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SpellForce 2: Shadow Wars Review
developer: Phenomic Game Development
PIV 1500, 512MB RAM, 5GB HDD, 128MB RAM
|ESRB rating: M
release date: Apr 24, 06 (released)
|» All About SpellForce 2: Shadow Wars on ActionTrip|
Almost 90% of the gaming world was completely captivated by Elders Scrolls IV: Oblivion, from the moment it hit stores. (These are actual, scientifically proven figures mind you. - Ed) That's no coincidence either. Oblivion is just about the best looking RPG we've ever come across on the PC. Normally, the free-roam gameplay is the most enjoyable aspect of this title. If you discern snow-covered mountain peaks in the distance and you feel like talking a stroll all the way to that exact spot, you are welcomed to do so. In the long run, however, certain design flaws begin to surface, on top of several technical mishaps that can ruin the whole experience. Due to aforementioned slip-ups made by Bethesda, gamers may easily lose interest in Oblivion, which, naturally, leaves the path open for competing titles (as far as Oblivion goes, we hope the developers will be able to "patch things up" soon).
Always carry a mushroom or two in your pocket.
I keep waiting for the Balrog to show up, but...
Anyhow, after playing Oblivion for well over a month, I sort of got tired of running around random dungeons, closing Oblivion gates and fighting against Goblins and what have you. So, as you can imagine, I wasn't able to quench my thirst for RPGs. Things improved when I started playing SpellForce 2: Shadow Wars, which arrived just in time. If you had the opportunity to check out the demo, you'll have a rough idea of what I'm talking about. Still, playing the demo doesn't exactly convey the depth of the game.
SpellForce 2 kicks off with an epic intro sequence, explaining a little something about the realms you are about to enter and the characters you're gonna meet.
For many years a great shadow has surrounded the lands of the Dark Elves and is now finally closing in on one of their greatest strongholds. Craig Un'Shallach, the renowned Dark Elf General, falls gallantly in a final struggle against the menacing armies of darkness, but not before he managed to send his daughter, Nightsong, to seek aid and warn the human race of the impending threat. Unexpectedly, she runs into a valiant Shaikan warrior (i.e. you). The Shaikan are an ancient race blessed with dragon blood, which grants them long life and the ability to resurrect their brethren. Envied and feared by many, the Shaikan may now be the only hope for the ancient alliances.
As before, SpellForce treats players to an exceptional blend of classic RPG gameplay and standard RTS goodness. The game can be described as an engrossing cross between Dungeon Siege and Warcraft 3... just in terms of gameplay mechanics. Okay, so the boys at Phenomic Game Development may not be big on pioneering game concepts, but they sure as hell know how to generate a convincing enough fantasy setting. What's more, when compared to the original, SpellForce 2 takes a huge leap in almost every aspect. The RPG elements are considerably simplified this time around to suite average gamers. In the previous game, character development was a bit too intricate and the whole system was clogged with numerous redundant options. A great portion of the character development system seems glaringly similar to the system we've seen in Blizzard's WoW. On a positive note, this makes the whole game more fast-paced and easier to get into. Also, the interface and inventory system have received a welcomed makeover, making it far easer to navigate through numerous items collected along the way. Leveling is essentially a lot faster this way and far more straightforward than before.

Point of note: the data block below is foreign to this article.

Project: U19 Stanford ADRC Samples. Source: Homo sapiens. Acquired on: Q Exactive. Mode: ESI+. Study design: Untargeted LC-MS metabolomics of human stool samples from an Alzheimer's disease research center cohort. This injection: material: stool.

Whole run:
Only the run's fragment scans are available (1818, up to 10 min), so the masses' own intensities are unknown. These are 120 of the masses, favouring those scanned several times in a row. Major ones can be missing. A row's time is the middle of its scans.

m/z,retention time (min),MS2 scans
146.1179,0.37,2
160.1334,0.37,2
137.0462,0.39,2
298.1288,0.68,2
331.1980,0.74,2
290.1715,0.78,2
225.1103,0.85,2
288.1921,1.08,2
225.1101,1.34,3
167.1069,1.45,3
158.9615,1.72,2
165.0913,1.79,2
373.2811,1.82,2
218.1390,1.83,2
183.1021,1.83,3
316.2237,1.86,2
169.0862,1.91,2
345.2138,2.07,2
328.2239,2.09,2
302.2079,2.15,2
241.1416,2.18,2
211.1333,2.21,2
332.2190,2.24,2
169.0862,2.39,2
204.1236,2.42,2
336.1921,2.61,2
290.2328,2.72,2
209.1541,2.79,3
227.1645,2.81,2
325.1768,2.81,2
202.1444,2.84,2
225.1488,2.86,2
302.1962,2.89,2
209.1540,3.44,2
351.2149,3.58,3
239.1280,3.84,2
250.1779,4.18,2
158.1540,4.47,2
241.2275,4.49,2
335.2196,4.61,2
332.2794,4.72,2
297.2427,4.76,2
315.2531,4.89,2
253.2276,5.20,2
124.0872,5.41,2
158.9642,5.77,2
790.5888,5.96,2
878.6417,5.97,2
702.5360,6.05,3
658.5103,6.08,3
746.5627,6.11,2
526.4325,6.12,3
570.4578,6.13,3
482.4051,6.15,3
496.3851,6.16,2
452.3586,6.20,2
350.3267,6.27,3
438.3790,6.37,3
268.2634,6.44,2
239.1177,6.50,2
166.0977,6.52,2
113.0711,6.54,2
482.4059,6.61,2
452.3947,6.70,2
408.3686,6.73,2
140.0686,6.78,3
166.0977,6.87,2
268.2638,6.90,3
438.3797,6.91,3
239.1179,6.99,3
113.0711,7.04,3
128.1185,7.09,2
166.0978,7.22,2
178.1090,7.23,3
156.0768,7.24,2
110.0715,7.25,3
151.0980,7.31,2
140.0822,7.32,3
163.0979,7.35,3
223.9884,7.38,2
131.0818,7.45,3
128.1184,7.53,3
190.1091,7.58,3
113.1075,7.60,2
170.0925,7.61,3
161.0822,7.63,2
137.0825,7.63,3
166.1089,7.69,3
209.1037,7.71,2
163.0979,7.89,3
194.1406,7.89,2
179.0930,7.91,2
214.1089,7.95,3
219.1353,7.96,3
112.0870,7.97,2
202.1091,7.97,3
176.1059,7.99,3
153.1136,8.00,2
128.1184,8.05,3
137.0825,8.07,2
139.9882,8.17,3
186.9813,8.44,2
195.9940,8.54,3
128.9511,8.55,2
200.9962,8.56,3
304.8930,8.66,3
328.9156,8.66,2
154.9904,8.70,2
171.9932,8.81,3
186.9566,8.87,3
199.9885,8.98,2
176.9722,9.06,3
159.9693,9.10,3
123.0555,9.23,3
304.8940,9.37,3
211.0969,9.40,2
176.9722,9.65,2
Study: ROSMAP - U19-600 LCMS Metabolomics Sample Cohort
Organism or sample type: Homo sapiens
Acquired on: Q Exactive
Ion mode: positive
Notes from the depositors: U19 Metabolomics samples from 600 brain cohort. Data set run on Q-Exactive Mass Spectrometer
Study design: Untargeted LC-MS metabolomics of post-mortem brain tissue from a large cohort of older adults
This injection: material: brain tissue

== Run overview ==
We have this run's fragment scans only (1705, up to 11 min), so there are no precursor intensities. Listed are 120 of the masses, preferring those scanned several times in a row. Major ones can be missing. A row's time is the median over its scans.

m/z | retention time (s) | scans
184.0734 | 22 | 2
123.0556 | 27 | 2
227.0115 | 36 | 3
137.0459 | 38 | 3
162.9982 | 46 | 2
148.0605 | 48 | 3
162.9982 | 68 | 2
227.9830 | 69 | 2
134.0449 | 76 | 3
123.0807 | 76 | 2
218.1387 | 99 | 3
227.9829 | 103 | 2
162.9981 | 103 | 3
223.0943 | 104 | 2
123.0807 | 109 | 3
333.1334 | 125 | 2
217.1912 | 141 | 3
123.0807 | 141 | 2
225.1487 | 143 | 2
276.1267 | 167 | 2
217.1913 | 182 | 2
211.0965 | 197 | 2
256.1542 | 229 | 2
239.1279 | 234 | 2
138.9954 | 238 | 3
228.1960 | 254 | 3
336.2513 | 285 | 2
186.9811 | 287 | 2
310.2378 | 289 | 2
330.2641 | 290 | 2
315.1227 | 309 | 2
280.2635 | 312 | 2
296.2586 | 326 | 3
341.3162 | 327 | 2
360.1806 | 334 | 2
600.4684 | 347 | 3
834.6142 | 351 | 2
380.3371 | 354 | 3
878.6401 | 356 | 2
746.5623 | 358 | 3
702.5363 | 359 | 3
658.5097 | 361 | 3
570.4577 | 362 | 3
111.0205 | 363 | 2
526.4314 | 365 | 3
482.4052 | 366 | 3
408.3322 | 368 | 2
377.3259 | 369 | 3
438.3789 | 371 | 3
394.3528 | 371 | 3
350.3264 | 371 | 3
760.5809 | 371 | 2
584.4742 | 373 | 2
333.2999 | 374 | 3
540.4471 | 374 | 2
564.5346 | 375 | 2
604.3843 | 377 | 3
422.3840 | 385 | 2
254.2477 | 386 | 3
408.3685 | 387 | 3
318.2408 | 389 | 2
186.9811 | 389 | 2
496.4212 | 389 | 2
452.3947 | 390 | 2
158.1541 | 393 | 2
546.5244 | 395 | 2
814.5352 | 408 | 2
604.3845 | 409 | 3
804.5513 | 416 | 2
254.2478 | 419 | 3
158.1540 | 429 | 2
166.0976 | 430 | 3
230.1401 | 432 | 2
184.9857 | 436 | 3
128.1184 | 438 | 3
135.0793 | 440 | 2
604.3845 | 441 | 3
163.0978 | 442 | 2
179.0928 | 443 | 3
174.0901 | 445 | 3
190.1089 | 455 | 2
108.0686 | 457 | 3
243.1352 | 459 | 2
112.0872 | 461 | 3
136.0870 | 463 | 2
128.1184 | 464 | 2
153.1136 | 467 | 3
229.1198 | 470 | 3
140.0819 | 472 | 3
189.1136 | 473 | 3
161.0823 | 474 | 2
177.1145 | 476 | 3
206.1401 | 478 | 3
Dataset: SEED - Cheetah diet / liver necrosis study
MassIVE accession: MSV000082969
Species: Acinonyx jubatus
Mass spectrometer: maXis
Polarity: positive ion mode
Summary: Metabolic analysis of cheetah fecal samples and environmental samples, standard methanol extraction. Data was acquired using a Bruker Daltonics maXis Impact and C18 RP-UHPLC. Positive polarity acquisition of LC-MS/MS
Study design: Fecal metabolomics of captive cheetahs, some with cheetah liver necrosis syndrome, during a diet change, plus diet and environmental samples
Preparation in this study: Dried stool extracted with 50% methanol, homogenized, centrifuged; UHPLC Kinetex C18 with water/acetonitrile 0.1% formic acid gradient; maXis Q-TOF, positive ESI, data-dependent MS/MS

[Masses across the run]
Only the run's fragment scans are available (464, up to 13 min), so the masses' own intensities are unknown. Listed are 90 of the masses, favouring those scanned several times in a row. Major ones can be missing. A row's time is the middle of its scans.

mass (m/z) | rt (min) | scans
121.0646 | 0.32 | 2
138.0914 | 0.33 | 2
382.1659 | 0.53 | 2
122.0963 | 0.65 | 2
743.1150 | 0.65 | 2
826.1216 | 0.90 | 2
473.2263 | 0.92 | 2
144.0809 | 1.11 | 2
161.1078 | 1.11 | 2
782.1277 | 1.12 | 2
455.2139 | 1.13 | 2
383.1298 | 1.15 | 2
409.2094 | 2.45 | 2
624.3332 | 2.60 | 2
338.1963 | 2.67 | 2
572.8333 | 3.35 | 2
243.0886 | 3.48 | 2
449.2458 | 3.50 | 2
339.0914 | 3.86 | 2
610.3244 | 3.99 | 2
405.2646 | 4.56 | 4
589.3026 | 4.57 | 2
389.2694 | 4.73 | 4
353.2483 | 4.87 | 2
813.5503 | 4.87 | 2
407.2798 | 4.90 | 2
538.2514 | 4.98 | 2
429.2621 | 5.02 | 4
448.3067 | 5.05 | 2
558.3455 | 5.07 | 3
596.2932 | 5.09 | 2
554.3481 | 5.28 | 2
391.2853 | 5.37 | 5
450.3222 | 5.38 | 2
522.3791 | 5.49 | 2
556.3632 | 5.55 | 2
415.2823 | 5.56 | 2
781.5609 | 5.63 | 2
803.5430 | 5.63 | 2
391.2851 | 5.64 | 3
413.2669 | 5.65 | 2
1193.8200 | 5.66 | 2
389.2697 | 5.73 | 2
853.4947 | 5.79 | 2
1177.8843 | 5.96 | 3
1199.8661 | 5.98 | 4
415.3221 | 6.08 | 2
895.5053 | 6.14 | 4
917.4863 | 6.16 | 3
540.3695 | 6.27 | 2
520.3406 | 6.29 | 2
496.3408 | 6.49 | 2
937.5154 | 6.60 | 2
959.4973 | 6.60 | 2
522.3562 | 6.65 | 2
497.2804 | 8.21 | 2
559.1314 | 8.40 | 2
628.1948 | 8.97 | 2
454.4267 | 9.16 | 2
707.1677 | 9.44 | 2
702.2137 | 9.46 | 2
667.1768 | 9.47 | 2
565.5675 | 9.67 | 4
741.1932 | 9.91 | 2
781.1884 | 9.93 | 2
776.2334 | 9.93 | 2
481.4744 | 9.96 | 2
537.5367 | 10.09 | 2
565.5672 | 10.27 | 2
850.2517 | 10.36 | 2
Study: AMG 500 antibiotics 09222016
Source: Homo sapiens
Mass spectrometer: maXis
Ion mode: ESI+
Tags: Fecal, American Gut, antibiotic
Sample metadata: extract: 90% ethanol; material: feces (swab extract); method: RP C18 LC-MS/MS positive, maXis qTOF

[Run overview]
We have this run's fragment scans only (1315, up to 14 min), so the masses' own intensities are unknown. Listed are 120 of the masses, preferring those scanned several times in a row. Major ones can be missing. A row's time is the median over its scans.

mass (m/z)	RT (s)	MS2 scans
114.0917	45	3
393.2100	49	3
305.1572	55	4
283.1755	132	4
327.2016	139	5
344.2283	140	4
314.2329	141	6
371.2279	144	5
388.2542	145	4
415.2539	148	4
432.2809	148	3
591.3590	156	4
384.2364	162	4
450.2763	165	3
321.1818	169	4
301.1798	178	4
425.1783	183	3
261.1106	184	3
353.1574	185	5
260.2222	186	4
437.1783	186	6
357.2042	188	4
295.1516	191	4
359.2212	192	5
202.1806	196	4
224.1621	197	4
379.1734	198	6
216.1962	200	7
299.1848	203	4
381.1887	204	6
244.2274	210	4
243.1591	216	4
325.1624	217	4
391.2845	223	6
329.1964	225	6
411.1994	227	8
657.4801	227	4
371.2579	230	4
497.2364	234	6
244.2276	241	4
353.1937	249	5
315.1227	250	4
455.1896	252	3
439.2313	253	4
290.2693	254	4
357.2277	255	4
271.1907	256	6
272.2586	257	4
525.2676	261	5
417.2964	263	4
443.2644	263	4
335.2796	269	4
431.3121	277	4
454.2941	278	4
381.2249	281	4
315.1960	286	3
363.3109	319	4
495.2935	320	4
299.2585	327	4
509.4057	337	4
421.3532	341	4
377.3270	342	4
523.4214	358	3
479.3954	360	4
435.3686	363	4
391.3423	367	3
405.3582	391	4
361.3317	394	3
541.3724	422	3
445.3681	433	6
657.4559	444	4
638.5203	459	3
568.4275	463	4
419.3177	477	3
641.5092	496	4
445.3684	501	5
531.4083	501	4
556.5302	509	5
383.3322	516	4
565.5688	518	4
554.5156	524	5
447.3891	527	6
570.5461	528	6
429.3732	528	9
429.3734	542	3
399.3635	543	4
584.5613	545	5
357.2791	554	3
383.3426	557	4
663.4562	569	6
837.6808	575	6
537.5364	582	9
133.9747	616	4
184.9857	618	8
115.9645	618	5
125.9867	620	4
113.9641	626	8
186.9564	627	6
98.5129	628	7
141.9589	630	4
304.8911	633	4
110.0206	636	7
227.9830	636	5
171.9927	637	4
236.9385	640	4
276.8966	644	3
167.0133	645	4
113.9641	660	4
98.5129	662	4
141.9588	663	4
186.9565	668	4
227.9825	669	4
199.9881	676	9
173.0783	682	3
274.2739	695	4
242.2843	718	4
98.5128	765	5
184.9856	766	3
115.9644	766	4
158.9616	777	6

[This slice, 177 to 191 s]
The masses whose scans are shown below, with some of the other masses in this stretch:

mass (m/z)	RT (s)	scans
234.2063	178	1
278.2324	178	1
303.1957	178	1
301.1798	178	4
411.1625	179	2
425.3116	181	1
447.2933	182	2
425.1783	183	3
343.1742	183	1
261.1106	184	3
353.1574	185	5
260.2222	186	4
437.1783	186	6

The developers also managed to streamline the gameplay in general. I've played the first game quite extensively, but as I recall, it ended up being way too challenging. That's why I never got around to actually finishing the darn thing. SpellForce 2, on the other hand, feels different in many ways. First of all, key quests and side-quests are a bit more imaginative than earlier and they relate quite well to the storyline and the main character, which, of course, leaves a more lasting impression. Characterization has also seen improvement. I rather enjoyed the way friendly NPCs interact with your avatar and how it all intertwines with the plot.
I really have to commend Phenomic for incorporating some of the new features that make battles fairly clear-cut. Resurrecting fallen heroes and casting spells are, therefore, easily carried out through well-placed icons at the top of the screen. Similar icons make base construction a whole lot simpler. Workers (Craftsmen) can be assigned to specific tasks before they are even created, hence players are spared of any unwanted micromanagement. Selecting troops and giving out orders is equally intuitive.
SpellForce 2 does have some evident faults. The much dreaded RTS syndrome of confused AI behavior and poor pathfinding tends to kick in from time to time, but not to the extent of ruining the entire experience. Although, I was honestly annoyed when my troops started rushing foolishly into the fray even though they were ordered to stay put.
In terms of visuals, this game has everything to compete with modern-day RTS games. In addition, when players switch to 3rd person perspective, the game still looks quite pleasing to the eye. Still, occasional visual bugs have been noted, although such issues normally disappear when you restart the mission or exit and then run the game again.
8.6 Very Good
Design and gameplay improvements, huge single-player campaign, a fine blend of RTS and RPG mechanics, lovely visuals, sweet music;
AI and pathfinding quirks, sporadic visual bugs, terrible voice acting.